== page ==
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Prosecution Alone Is No Answer to Gang Crime

November 29, 2002|Peter W. Greenwood | Peter W. Greenwood is the former director of Rand's criminal justice program and principal investigator for the Hollenbeck Cease-Fire Project. He now is the head of a private consulting firm.

The recent streak of gang-related homicides does not represent a new kind of problem for Angelenos. We have been dealing with this sort of thing for more than 30 years. In fact, we exported it to other parts of the country.

So should we, as Police Chief William J. Bratton says, get mad about it now? Of course. But there are other things that we probably should be even madder about.

Our elected officials and law enforcement agencies have developed a number of programs for dealing with gang violence. They do reasonably well prosecuting gang killers once they are caught.

Indeed, the district attorney's hard-core gang unit, which handles these cases, serves as a model for many jurisdictions in other states. The gang injunction process, developed by the city and district attorneys, appears to have positive effects on crime and citizens' sense of security.

We have done less well, however, at the front end of the problem. Not a single prevention program developed in Los Angeles County has been identified nationally as effective. And while prosecutions of gang members arrested for murders are successful, an unacceptably large number of homicides remain unsolved, and the documented effects of our other costly crime prevention programs are not encouraging.

For example, Project Clear is a series of joint efforts involving all the local law enforcement and corrections agencies in the county. It has received millions of dollars from state and local agencies over the last few years to enhance enforcement efforts in designated gang-affected neighborhoods. But it has never demonstrated consistent results.

Likewise, L.A. Bridges, the Los Angeles City Council's multimillion-dollar prevention program that attempted to link community-based service providers to gang-affected schools, has not succeeded in improving community safety or reducing violent crime.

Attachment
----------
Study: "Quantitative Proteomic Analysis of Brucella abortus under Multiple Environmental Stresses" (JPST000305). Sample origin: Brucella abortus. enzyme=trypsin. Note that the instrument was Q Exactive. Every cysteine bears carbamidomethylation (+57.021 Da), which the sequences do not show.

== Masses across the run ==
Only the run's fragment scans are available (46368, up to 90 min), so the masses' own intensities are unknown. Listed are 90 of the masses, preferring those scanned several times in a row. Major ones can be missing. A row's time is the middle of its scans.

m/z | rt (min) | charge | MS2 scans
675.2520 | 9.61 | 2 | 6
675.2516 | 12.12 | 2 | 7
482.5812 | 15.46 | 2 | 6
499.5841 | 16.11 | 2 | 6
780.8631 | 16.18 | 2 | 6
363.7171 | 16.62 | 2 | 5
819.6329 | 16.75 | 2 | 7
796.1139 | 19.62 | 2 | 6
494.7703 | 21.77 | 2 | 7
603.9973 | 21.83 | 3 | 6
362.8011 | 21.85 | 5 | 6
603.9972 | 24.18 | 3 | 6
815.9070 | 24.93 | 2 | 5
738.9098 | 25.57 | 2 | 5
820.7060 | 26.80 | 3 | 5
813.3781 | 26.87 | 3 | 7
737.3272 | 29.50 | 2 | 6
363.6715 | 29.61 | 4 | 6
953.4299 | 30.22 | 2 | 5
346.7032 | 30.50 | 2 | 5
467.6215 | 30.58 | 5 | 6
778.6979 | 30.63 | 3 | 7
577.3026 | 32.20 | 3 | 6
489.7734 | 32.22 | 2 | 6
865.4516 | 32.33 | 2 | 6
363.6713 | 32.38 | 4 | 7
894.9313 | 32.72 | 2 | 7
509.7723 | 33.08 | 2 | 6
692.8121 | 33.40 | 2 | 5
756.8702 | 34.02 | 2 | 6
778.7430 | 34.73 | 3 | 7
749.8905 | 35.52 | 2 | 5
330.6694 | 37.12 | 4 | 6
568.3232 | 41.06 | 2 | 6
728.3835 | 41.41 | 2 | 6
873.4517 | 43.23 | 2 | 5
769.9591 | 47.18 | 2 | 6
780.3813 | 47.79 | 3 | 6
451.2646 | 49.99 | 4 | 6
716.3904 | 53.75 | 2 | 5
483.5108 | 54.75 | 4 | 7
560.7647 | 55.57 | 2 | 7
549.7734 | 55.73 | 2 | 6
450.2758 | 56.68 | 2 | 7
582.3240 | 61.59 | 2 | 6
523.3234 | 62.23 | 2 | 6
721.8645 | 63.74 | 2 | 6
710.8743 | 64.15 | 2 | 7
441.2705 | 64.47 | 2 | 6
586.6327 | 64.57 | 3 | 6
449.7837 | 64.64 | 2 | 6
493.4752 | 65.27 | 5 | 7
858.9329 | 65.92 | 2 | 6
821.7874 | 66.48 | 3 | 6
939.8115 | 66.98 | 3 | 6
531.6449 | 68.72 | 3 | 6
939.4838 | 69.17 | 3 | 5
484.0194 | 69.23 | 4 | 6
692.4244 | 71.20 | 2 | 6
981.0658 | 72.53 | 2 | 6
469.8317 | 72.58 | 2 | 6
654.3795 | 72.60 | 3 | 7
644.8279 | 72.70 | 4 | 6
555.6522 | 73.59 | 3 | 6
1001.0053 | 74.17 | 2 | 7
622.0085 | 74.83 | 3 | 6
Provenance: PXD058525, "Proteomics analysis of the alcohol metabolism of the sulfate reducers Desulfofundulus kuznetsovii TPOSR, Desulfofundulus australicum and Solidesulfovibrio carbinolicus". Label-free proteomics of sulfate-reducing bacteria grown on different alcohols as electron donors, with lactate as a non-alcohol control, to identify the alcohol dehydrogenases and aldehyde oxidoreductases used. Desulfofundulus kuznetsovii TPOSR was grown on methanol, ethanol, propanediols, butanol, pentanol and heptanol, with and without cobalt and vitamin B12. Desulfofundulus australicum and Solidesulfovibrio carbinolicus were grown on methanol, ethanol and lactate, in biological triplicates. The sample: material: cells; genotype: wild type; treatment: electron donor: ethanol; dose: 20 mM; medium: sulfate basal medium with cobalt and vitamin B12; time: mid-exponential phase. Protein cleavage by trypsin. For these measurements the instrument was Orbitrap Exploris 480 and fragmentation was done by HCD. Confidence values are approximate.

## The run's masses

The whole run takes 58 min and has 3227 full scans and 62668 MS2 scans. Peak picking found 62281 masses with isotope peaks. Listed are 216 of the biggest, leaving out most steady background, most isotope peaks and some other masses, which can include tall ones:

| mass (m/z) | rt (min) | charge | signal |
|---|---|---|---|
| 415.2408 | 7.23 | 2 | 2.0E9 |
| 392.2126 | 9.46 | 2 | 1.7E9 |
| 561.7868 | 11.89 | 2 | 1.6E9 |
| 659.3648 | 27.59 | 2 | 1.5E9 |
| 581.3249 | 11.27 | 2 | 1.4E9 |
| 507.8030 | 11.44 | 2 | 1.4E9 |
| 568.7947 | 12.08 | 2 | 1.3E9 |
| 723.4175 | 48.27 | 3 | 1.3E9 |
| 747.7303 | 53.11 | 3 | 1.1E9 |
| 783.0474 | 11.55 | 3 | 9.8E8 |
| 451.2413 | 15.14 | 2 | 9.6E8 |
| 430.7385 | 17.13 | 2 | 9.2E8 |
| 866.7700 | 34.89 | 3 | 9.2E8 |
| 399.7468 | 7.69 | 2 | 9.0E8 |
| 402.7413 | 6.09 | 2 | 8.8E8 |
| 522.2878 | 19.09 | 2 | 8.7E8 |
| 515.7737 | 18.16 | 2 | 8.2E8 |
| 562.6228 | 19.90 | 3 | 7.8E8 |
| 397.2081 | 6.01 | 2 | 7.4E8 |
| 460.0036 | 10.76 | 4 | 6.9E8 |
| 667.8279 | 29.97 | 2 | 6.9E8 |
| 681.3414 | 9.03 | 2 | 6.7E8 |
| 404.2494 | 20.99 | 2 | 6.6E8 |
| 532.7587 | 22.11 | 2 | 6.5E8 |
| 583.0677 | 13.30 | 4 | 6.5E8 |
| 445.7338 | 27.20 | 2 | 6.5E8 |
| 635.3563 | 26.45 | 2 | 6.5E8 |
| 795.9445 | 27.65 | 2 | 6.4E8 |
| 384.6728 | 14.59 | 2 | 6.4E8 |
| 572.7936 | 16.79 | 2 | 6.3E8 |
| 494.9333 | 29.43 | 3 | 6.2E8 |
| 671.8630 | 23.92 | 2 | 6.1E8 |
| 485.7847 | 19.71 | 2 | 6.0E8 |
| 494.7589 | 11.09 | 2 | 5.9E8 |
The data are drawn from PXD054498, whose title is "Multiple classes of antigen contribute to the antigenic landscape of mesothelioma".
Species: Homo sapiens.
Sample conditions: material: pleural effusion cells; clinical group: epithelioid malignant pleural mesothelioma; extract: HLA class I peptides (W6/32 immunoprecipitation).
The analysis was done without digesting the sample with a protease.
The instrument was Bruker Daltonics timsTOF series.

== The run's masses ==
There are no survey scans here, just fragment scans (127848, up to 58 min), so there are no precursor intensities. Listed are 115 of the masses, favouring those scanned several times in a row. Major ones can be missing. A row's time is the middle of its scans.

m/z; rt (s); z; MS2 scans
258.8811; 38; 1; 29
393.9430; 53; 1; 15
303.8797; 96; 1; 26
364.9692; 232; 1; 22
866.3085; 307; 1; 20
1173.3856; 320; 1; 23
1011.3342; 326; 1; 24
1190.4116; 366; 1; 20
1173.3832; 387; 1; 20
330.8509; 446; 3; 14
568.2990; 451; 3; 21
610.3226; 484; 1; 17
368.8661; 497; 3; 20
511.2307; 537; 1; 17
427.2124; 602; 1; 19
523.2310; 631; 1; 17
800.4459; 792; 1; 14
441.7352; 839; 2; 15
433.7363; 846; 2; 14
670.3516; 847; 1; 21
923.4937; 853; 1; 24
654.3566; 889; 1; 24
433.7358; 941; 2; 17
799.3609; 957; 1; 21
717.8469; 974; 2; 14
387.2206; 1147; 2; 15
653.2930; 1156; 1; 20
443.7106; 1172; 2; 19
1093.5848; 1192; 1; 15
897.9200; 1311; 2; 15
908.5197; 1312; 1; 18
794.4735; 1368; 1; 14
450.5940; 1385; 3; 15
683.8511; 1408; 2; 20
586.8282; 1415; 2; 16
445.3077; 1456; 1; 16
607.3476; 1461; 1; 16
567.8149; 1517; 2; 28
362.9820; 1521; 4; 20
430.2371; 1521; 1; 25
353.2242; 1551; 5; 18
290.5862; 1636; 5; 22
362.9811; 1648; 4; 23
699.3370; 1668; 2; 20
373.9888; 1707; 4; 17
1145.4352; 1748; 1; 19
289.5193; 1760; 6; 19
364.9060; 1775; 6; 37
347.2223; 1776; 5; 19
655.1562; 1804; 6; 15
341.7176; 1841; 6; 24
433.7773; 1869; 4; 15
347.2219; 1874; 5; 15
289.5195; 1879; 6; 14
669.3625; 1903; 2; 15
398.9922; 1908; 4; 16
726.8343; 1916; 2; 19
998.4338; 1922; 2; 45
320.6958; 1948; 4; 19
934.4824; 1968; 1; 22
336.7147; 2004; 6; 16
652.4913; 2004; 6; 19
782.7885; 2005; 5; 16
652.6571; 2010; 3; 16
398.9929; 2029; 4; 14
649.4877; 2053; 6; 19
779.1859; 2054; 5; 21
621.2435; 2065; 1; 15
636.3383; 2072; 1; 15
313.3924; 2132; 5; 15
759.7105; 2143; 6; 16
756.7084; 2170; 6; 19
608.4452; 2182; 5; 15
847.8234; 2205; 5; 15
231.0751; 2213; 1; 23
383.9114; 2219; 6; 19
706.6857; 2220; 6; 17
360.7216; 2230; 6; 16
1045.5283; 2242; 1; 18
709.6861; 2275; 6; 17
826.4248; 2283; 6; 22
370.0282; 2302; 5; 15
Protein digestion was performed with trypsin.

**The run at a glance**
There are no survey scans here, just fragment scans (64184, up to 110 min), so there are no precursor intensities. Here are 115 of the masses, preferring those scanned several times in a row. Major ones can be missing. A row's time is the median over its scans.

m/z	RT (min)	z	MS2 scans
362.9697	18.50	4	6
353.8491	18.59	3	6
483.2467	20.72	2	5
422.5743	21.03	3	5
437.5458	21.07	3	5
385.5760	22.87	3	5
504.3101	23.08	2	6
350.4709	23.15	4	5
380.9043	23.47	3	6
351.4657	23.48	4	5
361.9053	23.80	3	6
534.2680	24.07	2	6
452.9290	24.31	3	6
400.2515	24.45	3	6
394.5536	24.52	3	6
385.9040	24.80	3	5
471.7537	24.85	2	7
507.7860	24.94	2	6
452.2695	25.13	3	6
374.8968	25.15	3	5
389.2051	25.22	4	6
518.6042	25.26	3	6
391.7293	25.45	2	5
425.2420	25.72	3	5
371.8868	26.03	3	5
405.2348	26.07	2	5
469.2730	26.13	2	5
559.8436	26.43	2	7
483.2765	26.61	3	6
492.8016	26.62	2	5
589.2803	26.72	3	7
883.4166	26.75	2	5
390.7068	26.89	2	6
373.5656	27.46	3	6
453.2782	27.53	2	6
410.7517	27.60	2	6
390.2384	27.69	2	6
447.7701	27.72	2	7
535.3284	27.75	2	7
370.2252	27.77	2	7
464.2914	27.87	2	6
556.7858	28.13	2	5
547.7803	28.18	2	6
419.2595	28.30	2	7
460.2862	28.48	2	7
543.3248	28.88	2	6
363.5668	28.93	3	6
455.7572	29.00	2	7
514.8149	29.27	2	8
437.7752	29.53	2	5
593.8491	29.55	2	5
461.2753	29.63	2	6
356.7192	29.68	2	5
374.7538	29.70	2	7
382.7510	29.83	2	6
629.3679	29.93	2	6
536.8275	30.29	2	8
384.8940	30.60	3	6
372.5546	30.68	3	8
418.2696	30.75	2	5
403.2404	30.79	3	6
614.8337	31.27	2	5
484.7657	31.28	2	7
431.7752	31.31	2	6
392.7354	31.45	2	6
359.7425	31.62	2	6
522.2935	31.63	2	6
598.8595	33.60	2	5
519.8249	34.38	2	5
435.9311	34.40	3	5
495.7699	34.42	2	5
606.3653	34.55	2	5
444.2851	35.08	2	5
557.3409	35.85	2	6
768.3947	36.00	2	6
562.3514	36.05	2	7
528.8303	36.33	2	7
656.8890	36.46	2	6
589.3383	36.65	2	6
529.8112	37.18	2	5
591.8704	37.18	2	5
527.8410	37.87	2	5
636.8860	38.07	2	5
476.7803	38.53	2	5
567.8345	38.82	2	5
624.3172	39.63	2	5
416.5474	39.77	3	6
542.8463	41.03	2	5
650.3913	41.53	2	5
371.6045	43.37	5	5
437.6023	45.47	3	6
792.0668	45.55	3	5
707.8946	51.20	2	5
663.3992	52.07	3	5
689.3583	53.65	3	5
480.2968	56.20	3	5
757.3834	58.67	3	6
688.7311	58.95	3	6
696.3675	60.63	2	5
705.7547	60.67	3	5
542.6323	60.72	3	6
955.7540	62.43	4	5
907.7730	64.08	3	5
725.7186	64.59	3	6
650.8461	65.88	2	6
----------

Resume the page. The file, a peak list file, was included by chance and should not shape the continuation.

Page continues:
If we include all of the money that the Los Angeles County Probation Department spends on programs and strategies that have been ineffective elsewhere, it is enough to make taxpayers very mad indeed.

A number of effective programs have been developed across the United States in the areas of prevention and intervention with at-risk youth, yet few of them are used in Los Angeles. Even when we do adopt a proven program, we often mess it up.

To wit: In 1998, the National Institute of Justice provided funding for a team of Rand researchers to help the LAPD replicate and test the Boston Gun Project, a promising gang intervention program, in its Hollenbeck Division. The primary goal of the project was to declare and enforce a cease-fire among gangs.

The first step was to develop an interagency team to analyze recent cases. The analysis found that about 75% of the homicides in Hollenbeck involved gang members, and about half were revenge killings between members of rival gangs.

What did the project do about it? For more than two years, LAPD detectives and county probation officers developed network diagrams and membership lists for all of the active gangs in the southern part of the division. Local prosecutors developed faster procedures to handle cease-fire violations. Detailed criteria were developed for determining when a violation of the cease-fire had occurred. However, after all this planning and preparation, the project was never made operational because of competing priorities for staffing within the LAPD.

In order for Los Angeles to benefit from the millions of dollars now being invested by foundations and federal research agencies in the development and testing of effective crime prevention programs, our local officials need to be more selective about the programs they adopt.

They also need to start holding one another accountable for the effects they achieve.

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